Exposing to natural environments (illumination, rainfall and temperature cyclic changes, etc.) for a long time, historical stone buildings will be relaxedly weared out, especially for which without any effective conservation measures. As stated by previous scholars[43, 44], water, either alone or in combination with other environmental elements, will increase the damage of the stones existing in the atmosphere. Therefore, cutting off the contact of water and stone is requisite to reduce the progressive deterioration of the stone building heritages.
Section 4.4 has certified the copolymer with 16.65% HFMA content possesses the strongest hydrophobic features. As suggested by Licchelli et al. that the contact angle measurement is related to an “instant” water repellence behaviour, while the long-term water resistance can be better assessed by evaluating the water absorbed through the treated stone surface during the capillary absorption test. Therefore, to ascertain the wettability modifications of the un-coated and coated stone samples by this kind of fluorinated a copolymer, both the contact angle and spontaneous imbibition tests of copolymer film were performed.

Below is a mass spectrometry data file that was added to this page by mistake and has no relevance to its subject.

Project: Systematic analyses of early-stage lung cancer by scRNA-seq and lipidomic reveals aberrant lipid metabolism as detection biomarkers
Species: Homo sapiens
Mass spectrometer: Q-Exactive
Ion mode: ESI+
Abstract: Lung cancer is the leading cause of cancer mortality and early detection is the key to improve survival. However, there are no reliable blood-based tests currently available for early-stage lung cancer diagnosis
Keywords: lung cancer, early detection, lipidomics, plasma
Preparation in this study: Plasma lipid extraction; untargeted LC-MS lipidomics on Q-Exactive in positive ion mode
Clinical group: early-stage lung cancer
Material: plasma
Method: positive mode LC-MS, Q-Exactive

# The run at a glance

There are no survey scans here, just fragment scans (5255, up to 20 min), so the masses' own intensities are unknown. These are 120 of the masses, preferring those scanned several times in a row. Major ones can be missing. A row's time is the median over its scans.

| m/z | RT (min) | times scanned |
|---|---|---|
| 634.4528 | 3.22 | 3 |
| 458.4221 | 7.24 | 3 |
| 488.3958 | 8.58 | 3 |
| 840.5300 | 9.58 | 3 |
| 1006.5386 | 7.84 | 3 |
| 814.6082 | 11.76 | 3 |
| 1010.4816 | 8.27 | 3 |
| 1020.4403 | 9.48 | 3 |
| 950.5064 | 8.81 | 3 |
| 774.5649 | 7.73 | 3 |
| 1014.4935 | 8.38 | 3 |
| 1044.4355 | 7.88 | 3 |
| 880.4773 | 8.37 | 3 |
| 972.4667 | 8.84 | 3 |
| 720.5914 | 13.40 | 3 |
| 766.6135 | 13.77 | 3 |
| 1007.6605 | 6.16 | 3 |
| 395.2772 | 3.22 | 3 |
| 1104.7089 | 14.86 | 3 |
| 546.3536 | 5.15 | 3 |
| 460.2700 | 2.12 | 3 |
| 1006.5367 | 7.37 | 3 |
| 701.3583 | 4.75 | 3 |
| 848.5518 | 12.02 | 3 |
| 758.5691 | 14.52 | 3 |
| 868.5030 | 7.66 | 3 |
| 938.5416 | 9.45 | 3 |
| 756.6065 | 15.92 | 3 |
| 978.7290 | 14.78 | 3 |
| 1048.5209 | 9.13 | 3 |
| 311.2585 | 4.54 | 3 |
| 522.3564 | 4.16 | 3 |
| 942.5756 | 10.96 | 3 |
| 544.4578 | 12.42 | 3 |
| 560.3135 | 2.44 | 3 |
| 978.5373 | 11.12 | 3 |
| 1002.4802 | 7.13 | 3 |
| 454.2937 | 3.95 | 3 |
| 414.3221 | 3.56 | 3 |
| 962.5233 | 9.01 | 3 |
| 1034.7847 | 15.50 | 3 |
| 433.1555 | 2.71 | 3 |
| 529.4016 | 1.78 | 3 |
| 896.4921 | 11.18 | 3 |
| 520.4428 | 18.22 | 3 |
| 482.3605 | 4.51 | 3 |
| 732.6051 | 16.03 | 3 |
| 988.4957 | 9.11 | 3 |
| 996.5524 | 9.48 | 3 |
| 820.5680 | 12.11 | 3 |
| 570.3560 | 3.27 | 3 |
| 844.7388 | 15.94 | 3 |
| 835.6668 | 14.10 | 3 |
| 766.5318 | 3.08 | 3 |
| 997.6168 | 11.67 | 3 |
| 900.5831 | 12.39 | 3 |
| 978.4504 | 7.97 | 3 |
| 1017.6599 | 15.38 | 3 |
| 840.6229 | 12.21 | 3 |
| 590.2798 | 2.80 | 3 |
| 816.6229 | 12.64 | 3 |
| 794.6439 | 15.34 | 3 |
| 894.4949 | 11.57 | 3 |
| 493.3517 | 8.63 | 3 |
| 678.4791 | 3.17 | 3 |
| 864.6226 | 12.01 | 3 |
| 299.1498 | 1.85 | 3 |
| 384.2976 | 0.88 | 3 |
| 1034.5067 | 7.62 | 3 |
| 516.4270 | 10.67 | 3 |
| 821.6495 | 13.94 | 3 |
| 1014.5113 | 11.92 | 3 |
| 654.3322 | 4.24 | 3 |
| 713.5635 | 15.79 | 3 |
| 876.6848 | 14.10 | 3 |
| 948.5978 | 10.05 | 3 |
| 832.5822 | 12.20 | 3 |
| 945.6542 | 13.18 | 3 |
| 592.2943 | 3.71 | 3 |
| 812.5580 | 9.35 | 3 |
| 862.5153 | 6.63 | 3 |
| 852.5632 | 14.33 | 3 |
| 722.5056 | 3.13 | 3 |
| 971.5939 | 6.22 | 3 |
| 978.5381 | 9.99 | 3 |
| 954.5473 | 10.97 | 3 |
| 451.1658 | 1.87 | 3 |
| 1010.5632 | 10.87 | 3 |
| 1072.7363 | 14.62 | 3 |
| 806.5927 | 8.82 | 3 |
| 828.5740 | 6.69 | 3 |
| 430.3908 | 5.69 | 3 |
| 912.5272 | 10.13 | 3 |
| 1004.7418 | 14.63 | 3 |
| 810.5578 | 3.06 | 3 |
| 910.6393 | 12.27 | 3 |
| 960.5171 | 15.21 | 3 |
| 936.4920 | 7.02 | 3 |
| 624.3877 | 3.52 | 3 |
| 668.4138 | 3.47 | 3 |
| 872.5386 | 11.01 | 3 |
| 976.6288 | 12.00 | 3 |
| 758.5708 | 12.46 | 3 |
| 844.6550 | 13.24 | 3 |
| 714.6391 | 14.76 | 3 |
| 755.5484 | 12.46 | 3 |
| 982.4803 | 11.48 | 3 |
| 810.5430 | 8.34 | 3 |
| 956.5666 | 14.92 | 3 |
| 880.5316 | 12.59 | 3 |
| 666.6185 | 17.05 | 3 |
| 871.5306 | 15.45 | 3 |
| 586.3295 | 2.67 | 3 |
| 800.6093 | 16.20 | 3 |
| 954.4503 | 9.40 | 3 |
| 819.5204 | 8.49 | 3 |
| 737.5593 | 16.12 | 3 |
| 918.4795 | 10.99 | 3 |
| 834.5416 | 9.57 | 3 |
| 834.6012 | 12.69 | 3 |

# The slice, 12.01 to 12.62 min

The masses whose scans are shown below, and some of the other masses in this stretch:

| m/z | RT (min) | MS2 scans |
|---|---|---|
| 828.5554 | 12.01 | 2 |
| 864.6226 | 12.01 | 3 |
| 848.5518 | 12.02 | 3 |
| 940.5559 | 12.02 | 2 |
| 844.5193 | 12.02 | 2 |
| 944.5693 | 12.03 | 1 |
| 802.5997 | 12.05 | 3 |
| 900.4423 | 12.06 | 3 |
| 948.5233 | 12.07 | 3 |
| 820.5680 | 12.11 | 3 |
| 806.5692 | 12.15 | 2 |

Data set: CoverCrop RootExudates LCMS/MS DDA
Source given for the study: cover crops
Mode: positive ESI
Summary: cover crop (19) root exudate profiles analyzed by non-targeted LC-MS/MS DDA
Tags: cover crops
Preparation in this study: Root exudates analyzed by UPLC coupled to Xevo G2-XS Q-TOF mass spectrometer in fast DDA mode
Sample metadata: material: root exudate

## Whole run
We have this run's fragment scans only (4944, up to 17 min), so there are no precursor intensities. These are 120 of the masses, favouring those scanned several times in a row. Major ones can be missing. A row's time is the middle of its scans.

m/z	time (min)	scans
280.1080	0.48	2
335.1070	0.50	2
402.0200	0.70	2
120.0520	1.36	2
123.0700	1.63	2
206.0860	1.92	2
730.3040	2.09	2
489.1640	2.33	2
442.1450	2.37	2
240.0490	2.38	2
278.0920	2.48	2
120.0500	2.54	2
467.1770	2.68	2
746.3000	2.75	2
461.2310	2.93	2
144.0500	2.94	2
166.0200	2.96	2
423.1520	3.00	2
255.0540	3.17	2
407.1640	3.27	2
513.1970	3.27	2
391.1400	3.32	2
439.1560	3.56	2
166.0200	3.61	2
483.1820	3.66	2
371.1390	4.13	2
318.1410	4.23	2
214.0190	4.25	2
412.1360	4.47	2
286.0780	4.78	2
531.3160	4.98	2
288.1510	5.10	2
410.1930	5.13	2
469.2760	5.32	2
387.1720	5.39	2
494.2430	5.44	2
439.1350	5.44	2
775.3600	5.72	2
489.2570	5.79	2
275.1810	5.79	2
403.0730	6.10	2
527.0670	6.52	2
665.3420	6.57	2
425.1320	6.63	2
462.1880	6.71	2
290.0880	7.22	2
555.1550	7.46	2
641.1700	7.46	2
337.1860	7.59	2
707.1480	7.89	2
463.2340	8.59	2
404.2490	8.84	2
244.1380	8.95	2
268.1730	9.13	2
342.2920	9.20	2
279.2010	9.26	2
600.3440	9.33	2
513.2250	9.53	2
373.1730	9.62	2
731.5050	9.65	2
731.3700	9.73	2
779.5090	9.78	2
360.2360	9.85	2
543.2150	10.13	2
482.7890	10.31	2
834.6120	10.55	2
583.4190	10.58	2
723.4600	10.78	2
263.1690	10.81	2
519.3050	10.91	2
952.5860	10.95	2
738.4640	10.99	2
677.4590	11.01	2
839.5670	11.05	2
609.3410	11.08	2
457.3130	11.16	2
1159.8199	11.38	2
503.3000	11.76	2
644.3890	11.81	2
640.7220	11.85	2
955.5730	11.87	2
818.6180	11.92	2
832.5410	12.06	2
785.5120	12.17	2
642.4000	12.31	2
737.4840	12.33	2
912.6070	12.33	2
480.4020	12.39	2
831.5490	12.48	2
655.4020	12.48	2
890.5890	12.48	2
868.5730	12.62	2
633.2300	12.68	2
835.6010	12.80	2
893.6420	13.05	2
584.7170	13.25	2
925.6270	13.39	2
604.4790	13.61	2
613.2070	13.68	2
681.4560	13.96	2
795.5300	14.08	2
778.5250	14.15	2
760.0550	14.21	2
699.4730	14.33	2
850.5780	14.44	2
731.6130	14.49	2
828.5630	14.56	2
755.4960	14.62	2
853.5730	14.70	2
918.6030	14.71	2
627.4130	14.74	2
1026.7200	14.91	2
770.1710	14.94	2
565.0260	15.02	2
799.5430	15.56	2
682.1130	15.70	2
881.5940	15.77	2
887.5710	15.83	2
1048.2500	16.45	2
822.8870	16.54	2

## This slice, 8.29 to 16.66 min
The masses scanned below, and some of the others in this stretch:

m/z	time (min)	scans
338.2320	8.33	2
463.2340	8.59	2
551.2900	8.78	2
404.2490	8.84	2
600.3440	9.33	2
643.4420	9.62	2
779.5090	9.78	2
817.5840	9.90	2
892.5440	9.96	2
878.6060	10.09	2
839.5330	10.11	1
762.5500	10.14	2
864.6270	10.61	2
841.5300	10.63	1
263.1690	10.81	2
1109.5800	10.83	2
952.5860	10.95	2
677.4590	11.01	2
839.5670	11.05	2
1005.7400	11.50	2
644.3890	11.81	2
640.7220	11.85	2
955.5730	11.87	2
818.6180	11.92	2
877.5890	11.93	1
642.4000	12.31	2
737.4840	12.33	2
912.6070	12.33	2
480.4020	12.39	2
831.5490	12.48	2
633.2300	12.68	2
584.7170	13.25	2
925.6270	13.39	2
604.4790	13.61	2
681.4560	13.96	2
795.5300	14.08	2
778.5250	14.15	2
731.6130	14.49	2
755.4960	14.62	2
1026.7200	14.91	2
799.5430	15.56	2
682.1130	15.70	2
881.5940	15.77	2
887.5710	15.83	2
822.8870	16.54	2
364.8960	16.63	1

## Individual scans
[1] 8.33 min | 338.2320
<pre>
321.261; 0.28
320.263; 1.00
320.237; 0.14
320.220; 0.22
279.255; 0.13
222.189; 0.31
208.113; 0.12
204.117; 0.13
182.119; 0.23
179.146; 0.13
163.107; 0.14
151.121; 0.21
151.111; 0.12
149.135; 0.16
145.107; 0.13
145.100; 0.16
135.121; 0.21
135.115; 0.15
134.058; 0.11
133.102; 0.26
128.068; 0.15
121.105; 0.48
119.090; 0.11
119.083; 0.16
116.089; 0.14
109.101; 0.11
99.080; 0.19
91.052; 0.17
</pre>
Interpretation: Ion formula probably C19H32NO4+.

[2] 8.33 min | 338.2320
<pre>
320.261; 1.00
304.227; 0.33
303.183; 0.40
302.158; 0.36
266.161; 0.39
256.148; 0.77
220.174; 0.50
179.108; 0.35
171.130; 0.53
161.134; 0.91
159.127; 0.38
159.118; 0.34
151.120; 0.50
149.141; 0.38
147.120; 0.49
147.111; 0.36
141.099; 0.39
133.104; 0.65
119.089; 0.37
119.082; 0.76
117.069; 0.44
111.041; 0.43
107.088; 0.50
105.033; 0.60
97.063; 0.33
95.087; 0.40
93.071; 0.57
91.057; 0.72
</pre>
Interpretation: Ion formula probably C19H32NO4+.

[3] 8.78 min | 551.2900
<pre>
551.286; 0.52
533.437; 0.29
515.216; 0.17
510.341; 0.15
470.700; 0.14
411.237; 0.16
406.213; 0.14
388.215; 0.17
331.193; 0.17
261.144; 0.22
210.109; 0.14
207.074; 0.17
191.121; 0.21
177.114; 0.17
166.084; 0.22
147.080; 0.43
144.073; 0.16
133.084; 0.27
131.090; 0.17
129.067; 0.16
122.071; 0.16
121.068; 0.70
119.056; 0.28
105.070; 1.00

To guarantee the repeatability of results, the contact angle tests were conducted at least three times for each stone sample. The contact angles and test errors of the stone samples before and after fluorinated acrylate copolymer emulsion coating were shown in Fig. 10. The contact angles of the stone samples before coating fall in the range of 18.80o-69.05o, contrarily, those of the stone samples after coating vary from 91.90o-119.80o. Apparently, the contact angles of the stone surface are greatly increased by 58.35%-428.95% via coating the fluorinated acrylate copolymer emulsion. This shows that the fluorinated monomer can strongly improve the hydrophobicity of stone surface, as reported by other researhers[46–49].